A Legislative panel Thursday endorsed rules and regulations implementing a law enacted this year which affects how small wineries in Arkansas sell their products in grocery and other retail stores.
Also, without discussion, the committee adopted a rule allowing patrons at the state's two pari-mutuel race tracks to consume free alcoholic drinks in either facility's gambling areas.
"Amazing how that works," one lawmaker said later about the lack of discussion on providing alcohol drinks to people in the gambling areas at Oaklawn Park in Hot Springs and Southland Greyhound Park.
The Legislative Council's Committee on Administrative Rules and Regulations considered a variety of rules and regulations cobbled together by various state agencies in response to requests and legislation approved during this year's regular session. Some of the new rules simply deleted obsolete language.
Several of the proposed guidelines were in response to Act 668, the wineries law sponsored by Rep. John Paul Wells, D-Paris.
Wells said after Thursday's meeting that the regulations are designed to put the state's wine laws into compliance with a 2005 U.S. Supreme Court ruling which struck down a Michigan law that prohibited the state from giving preferential treatment to in-state wine producers over out-of-state wineries.
He also said Act 688 is designed to address issues raised in a federal lawsuit filed in 2005 by a Little Rock man who claimed Arkansas' laws prevented him from ordering wines directly from out-of-state wineries.
The state Attorney General's Office has asked U.S. District Judge Susan Webber Wright to dismiss the lawsuit.
During Thursday's committee meeting, state Alcoholic Beverage Control Director Michael Langley said one of the new regulations changes the time that small local wineries in Arkansas can begin selling wine from 9 a.m. to noon.
Stores currently cannot begin selling out-of-state wine until noon.
Langley said the rule was changed because of the federal court lawsuit.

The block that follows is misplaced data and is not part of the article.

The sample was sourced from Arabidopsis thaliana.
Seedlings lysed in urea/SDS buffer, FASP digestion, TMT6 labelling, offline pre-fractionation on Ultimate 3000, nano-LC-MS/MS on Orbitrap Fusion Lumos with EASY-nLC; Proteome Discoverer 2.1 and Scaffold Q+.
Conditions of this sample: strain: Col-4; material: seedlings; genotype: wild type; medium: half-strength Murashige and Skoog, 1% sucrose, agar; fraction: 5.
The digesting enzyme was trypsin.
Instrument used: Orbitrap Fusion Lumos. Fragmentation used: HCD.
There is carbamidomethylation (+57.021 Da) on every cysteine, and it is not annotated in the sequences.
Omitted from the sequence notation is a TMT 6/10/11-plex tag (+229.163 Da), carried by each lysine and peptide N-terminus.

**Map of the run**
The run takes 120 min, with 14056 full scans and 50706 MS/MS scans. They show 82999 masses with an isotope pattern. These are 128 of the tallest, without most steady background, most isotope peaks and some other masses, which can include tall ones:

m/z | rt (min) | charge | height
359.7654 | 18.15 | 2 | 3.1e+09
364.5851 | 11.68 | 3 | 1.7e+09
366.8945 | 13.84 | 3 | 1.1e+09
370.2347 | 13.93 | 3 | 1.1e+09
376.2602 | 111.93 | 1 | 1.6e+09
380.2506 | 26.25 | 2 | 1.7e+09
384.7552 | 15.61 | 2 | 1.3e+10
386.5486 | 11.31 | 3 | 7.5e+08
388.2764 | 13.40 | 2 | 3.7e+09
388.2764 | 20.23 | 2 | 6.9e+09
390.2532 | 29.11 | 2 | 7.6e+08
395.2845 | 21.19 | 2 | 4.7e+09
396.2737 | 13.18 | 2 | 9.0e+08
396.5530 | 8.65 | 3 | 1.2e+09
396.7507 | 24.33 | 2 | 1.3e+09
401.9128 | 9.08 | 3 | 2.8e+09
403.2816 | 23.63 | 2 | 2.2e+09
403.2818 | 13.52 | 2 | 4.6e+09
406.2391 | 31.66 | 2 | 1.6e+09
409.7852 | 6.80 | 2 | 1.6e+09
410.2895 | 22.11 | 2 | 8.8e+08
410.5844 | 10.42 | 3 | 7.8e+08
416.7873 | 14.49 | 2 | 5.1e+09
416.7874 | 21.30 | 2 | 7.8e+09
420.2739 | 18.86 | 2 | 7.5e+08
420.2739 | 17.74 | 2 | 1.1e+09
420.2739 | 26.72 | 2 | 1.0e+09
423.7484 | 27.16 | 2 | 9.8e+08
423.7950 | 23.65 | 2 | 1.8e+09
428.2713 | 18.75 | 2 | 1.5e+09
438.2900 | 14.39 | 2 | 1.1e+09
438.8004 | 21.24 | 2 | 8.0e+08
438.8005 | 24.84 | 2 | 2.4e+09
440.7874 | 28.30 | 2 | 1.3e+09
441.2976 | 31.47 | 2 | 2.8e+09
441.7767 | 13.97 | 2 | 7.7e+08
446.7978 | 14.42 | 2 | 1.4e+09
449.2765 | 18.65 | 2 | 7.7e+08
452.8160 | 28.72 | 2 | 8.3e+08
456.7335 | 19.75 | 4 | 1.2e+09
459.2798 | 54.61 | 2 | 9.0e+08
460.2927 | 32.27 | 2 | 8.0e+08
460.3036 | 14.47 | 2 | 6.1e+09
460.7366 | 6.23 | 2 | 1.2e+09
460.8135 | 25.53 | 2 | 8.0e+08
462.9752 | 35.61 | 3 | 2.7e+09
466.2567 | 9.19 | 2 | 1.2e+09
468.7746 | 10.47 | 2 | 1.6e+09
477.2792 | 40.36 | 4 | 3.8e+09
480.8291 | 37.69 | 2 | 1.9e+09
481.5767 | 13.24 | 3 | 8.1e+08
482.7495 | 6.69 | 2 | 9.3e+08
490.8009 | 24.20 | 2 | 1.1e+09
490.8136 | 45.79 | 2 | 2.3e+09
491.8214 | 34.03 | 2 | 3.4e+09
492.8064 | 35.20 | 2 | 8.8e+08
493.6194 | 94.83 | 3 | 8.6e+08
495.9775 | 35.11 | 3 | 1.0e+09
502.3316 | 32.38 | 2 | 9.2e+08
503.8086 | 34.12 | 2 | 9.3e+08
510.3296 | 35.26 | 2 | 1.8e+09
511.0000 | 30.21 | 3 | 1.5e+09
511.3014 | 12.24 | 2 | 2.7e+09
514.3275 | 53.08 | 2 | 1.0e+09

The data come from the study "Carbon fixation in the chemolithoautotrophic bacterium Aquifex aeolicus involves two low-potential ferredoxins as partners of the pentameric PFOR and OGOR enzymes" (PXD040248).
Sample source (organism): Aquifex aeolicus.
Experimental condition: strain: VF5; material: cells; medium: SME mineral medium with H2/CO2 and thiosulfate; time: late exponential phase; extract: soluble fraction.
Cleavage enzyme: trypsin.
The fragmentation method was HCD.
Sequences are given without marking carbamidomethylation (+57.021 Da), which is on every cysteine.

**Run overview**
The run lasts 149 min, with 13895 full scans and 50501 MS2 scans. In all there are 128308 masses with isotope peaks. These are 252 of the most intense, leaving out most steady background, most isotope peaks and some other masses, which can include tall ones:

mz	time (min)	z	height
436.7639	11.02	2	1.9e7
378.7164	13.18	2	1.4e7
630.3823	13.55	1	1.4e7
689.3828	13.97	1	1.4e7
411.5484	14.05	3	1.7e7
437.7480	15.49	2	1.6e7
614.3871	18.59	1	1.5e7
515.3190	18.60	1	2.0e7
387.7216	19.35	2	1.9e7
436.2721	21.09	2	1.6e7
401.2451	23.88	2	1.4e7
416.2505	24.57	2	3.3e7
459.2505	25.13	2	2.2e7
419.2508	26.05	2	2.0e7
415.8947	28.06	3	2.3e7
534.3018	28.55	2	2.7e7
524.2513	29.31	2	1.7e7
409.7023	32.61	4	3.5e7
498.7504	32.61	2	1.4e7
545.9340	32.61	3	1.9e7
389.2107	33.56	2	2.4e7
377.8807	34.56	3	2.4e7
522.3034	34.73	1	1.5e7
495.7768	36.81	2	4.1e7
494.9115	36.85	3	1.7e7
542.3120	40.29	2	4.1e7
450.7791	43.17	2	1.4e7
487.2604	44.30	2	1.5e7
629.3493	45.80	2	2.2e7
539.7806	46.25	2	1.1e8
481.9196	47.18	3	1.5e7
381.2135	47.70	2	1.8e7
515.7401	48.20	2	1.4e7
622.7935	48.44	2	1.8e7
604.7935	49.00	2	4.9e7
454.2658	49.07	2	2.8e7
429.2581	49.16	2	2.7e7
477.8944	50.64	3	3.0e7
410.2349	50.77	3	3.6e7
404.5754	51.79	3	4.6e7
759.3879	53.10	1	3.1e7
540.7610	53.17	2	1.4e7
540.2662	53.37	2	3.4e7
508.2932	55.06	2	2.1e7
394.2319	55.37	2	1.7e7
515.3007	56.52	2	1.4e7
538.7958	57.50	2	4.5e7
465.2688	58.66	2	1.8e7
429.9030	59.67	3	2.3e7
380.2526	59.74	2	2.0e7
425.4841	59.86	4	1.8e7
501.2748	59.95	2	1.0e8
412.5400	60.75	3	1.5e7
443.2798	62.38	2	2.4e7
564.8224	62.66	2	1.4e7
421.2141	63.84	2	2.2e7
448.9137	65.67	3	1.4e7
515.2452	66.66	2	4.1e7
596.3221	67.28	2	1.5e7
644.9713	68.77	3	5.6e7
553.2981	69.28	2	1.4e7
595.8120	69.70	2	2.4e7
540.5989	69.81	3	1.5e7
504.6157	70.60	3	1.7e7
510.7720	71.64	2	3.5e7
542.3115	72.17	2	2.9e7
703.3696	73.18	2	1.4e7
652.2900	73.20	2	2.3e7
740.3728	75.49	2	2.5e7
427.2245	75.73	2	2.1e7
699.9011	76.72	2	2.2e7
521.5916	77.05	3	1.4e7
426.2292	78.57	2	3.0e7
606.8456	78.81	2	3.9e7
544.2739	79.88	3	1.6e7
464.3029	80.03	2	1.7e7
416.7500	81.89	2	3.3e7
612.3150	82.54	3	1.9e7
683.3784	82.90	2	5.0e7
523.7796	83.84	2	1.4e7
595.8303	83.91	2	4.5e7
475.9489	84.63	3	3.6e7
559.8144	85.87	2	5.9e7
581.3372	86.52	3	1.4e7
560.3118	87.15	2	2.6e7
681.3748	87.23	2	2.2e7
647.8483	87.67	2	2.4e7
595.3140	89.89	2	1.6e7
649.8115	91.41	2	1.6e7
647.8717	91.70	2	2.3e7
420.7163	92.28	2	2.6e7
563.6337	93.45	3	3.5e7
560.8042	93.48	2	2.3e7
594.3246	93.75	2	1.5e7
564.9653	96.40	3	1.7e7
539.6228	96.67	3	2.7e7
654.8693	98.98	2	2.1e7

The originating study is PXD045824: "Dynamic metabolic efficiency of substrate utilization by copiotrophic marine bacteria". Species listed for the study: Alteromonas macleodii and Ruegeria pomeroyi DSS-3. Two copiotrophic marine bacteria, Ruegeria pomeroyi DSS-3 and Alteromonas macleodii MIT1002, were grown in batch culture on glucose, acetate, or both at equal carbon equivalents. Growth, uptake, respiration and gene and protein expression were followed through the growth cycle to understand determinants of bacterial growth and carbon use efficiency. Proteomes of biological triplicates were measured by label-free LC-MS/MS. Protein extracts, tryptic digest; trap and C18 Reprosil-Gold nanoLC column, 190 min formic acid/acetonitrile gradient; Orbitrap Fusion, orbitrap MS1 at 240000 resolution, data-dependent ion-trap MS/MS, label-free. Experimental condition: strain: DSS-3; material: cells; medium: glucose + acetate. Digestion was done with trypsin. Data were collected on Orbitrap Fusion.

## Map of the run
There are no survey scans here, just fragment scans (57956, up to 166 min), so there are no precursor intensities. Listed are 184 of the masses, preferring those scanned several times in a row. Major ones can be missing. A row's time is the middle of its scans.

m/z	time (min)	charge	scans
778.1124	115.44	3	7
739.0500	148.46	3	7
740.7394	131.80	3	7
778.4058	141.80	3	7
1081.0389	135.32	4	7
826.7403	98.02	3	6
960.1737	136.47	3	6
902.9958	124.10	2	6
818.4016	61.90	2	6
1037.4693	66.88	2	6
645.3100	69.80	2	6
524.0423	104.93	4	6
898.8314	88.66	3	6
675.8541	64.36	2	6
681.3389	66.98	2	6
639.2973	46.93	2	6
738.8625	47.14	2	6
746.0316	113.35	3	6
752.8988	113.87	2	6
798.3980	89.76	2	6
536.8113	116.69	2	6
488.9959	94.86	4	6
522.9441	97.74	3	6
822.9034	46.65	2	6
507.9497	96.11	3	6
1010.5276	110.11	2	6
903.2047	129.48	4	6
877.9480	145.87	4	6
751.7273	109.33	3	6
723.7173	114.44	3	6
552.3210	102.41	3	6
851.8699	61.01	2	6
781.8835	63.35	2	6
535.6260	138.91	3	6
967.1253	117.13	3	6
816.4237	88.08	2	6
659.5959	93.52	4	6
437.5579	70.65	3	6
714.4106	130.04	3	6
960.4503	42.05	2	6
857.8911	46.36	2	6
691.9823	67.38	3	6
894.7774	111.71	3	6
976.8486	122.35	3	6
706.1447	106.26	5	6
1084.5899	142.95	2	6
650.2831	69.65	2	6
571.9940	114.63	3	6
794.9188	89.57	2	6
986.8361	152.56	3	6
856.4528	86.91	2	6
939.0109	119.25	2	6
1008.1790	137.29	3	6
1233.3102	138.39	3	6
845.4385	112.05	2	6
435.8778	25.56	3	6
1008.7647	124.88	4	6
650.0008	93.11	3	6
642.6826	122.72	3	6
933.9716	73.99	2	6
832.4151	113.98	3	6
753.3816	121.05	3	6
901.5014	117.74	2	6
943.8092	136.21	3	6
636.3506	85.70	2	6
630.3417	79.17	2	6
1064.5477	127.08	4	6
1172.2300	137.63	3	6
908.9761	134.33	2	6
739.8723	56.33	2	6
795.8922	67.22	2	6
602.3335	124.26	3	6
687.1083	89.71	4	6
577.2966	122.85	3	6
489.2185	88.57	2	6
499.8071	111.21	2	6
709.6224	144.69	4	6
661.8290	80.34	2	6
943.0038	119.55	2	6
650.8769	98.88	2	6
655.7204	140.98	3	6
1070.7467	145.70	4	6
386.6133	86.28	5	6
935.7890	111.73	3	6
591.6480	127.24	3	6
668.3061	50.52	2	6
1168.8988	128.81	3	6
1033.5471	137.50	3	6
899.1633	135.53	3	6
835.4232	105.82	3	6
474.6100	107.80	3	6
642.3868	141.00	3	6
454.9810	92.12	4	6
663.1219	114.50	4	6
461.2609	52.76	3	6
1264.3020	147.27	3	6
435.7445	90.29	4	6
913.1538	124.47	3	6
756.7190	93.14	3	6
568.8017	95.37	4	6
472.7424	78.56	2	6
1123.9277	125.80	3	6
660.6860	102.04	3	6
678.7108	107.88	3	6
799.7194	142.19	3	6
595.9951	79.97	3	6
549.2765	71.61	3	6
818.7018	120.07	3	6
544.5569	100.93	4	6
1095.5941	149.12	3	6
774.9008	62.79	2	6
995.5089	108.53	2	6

"The crux of that lawsuit is the particular statute that we're talking about here, which is when a local, in-state winery can sell," Langley said.
If the state loses the lawsuit, in-state wines will be available for purchase only in liquor stores.
The state also could be asked to pay about $1 million in attorneys' fees if the lawsuit is lost, he said.
If the state wins the lawsuit, Langley said, rules and regulations could be changed to allow in-state wineries to return to selling wine at 9 a.m.
At Wells' request, Langley later agreed to pull a proposed regulation that would prohibit in-state wineries from actually setting their wines on the shelves at stores. The regulation would allow the wineries to restock only floor displays.
Wells said the regulation would hurt small store owners with few employees.
"This would hurt the mom and pop stores that don't have enough employees to do this," Wells said. "I think it would hurt small vendors the most."
After that regulation was pulled, the committee endorsed all the other ABC rules and regulations unanimously with little discussion.
Later Thursday, Jerry Cox, president of the Arkansas Family Council, said his group, which opposes giving free alcoholic drinks at Oaklawn and Southland, decided not attend Thursday's meeting because he doubted it would have made a difference in the panel's decision to endorse the rules.
"I'm very disappointed in the ABC board," Cox said. "They have demonstrated such a lack of responsibility. What this rule does ... is allow people that run the gambling establishments to create hazards in the community by getting people drunk and then sending them off out onto the highways after they've lost their money gambling."